be a set of actions designed to keep customers on board.
Avoid the Free Agent Dilemma
Use the forecast to establish a program for starting the renewal process
3-4 months ahead of a contract's expiration. Waiting until the last minute
causes you to lose any advantages you may have had as the incumbent and
virtually guarantees that the bid will be competitive. Also, customers
feel that the wait indicates, "You don't care" or "don't want our
The next article will present additional rules for preserving a healthy
customer base. If you want help preserving your customer base, feel free
to contact us.
Bug Fix Promises?
I recently visited the web site for the Association for Service
and found, in their ASP Forum, a question whose answer I thought would be
relevant to our readership. An ASPOnline member asks the following
question, to which Customer Centricity provided an online response:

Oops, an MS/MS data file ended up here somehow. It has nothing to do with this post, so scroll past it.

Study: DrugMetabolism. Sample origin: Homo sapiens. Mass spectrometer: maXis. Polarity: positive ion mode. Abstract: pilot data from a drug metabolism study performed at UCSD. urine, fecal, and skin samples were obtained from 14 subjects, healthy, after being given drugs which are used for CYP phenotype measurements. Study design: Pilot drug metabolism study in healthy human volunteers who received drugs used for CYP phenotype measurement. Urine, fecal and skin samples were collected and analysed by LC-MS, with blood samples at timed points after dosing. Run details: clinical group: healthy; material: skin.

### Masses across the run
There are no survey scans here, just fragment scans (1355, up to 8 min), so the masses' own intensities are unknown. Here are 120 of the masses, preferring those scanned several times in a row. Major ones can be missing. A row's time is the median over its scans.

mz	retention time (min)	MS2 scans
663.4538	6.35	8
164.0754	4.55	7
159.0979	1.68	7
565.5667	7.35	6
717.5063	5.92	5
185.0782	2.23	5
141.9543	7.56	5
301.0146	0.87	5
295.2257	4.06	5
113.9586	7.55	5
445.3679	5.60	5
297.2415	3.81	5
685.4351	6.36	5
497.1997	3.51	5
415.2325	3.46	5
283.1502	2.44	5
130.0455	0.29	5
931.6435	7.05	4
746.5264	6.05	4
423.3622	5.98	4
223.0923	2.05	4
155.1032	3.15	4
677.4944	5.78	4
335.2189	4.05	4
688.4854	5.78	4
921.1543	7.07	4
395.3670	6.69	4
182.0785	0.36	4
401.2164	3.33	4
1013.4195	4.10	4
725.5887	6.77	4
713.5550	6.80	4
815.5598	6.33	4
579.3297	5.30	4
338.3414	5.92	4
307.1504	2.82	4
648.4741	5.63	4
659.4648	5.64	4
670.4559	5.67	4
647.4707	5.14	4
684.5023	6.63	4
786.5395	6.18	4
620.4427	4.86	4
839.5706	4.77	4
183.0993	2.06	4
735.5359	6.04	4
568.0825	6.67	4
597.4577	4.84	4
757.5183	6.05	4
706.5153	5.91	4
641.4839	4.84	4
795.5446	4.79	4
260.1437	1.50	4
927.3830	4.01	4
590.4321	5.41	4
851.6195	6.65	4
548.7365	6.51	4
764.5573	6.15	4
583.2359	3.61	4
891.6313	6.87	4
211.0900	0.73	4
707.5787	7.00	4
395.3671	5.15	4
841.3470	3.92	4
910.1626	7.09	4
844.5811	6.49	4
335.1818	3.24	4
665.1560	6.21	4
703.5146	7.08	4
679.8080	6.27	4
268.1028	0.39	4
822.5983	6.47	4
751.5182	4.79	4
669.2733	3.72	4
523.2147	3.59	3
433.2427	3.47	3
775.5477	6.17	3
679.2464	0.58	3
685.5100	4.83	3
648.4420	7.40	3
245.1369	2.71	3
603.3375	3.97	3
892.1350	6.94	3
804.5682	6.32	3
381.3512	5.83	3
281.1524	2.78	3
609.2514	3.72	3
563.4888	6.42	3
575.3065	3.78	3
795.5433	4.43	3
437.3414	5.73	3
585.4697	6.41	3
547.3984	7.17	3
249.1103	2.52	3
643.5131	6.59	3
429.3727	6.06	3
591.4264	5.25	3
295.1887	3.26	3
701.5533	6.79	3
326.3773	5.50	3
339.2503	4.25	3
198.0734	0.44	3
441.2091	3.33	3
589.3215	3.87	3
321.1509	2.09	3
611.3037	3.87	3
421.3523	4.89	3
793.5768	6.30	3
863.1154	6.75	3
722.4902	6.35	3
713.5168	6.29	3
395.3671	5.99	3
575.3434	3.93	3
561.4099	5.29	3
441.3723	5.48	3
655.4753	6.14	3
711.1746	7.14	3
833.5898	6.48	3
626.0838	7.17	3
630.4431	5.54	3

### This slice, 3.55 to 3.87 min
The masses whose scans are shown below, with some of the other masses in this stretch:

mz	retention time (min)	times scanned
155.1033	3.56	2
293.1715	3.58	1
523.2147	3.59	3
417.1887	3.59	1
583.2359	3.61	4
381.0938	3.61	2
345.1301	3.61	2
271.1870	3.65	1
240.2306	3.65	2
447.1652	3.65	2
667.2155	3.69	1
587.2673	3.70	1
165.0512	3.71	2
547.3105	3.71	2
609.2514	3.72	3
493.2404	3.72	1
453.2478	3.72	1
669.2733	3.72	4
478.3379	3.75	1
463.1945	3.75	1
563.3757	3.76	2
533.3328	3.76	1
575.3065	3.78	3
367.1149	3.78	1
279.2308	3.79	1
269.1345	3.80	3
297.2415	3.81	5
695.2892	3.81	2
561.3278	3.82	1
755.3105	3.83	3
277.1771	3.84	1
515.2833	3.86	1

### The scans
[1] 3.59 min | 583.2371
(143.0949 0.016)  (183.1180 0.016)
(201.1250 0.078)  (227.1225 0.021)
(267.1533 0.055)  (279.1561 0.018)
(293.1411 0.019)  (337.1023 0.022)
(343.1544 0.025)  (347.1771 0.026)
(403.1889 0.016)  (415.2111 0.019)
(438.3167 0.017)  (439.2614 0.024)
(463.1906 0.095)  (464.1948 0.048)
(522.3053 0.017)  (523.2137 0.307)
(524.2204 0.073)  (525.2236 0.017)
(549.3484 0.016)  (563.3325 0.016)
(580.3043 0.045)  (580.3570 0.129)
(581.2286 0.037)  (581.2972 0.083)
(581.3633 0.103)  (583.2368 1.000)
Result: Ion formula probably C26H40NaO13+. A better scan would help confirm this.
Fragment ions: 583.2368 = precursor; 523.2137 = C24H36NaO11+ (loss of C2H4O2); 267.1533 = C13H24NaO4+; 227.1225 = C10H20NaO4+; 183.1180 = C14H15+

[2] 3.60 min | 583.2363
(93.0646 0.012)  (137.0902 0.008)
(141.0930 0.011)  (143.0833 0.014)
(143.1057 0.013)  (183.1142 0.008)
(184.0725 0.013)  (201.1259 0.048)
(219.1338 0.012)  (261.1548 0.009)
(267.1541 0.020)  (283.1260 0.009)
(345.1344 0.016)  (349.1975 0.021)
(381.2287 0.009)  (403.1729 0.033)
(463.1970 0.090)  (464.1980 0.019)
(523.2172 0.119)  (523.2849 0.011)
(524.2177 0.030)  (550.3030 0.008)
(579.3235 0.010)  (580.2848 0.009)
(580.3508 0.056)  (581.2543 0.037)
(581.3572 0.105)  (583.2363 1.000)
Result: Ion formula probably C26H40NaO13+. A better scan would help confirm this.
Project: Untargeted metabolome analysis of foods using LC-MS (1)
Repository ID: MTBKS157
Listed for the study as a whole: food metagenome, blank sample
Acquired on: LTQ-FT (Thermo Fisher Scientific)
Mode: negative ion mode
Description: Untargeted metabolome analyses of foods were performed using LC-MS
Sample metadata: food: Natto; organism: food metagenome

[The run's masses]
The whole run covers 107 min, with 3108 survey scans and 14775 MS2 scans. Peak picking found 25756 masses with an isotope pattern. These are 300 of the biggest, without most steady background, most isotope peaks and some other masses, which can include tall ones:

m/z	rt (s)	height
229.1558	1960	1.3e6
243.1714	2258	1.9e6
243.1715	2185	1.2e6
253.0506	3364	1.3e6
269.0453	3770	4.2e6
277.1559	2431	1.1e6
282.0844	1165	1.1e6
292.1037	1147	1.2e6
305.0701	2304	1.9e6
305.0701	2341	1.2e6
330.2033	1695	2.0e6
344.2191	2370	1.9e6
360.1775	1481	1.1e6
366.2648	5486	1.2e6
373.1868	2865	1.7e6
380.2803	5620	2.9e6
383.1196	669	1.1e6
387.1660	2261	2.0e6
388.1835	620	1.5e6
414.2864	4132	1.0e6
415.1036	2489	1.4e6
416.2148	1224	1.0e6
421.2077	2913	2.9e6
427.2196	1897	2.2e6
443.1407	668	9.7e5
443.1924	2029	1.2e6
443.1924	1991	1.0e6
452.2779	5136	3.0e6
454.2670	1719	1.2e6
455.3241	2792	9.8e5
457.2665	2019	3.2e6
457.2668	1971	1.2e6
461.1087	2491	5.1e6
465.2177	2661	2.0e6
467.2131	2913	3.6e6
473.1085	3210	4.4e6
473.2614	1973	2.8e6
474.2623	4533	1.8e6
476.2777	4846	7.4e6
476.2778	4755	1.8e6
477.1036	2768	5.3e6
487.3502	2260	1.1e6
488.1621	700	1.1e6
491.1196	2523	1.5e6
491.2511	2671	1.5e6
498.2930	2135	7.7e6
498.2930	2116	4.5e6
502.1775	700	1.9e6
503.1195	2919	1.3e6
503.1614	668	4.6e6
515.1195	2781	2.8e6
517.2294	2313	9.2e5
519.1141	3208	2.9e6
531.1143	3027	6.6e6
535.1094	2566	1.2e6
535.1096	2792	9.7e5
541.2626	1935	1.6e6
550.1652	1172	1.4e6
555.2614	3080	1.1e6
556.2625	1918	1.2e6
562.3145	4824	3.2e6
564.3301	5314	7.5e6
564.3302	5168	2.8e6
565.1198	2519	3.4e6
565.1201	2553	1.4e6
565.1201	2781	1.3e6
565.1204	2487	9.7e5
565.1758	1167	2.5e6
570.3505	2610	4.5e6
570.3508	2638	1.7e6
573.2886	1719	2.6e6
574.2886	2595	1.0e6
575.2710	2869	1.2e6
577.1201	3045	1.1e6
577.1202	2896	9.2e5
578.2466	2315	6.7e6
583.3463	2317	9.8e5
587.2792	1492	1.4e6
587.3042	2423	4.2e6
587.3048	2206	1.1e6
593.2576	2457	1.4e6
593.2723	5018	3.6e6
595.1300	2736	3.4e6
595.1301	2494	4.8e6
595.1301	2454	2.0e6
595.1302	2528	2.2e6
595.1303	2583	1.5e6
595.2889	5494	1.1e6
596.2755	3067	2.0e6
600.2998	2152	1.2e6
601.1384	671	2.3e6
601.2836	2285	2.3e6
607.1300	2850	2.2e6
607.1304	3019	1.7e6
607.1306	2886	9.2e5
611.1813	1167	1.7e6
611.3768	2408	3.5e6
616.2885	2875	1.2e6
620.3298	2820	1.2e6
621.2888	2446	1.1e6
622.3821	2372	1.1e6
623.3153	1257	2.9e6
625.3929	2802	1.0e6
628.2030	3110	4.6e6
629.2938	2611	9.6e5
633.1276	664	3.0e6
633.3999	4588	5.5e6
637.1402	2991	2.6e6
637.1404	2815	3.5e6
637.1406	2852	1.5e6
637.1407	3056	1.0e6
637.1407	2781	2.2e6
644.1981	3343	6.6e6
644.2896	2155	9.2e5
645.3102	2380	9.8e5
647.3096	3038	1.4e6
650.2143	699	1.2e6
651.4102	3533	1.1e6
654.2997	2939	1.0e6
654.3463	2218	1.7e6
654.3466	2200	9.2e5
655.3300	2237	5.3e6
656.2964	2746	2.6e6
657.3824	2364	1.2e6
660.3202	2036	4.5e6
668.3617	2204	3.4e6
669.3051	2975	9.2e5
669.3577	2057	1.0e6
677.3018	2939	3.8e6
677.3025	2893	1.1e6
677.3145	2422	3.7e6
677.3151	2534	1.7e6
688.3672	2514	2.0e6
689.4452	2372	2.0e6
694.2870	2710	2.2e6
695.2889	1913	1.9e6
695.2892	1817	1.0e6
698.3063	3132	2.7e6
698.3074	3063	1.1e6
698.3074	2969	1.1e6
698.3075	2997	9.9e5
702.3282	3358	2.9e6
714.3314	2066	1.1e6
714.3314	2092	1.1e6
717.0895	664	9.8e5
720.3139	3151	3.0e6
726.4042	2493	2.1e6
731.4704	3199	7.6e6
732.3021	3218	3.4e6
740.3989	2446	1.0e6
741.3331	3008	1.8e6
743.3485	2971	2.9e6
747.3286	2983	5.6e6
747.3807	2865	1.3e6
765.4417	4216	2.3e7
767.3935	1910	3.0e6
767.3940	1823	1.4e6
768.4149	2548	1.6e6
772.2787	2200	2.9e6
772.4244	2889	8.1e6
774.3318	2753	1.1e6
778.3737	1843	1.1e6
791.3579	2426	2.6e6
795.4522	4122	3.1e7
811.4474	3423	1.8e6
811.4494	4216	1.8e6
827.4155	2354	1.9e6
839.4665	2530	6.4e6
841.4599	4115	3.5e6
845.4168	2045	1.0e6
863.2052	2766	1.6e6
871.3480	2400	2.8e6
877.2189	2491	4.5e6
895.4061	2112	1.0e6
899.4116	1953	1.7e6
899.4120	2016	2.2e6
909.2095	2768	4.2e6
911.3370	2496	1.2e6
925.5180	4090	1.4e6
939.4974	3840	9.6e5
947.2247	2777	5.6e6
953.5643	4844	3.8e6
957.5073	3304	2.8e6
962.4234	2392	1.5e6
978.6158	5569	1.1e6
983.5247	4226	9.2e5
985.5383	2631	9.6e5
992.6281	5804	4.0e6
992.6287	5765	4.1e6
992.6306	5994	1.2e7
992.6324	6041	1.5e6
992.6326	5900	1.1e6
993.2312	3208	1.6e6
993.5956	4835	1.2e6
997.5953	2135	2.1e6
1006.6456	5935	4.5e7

Question: "My support team would like to give customers a firm date when a
new bug will be fixed. However, our developers say they can't make
promises and may decide that some bugs just aren't worth fixing. How can
we persuade them to be more responsive?"
Answer: At its core, this is a management problem.
As hard as the customer service (front-line) personnel and supervisors try
to establish "relationships" with development to obtain this information,
this is only effective on an individual case basis. What is required is an
over-arching management process that ensures consistency in delivering
service to the customer.
The first step is for senior management of Operations/Service and
Engineering/Development to agree that it is important to be able to set
customer expectations for bug fixes. With this agreement established, they
then need to co-sponsor a project to create a process for managing bug
fixes. They must create a team, made up of a few subject-matter-experts
from Operations and Development, and identify a qualified change
The scope of this project would include, but not necessarily be limited
- How bugs are logged by the service organization
- How priority/severity is set by the service organization
- How bugs are "handed off" to the development organization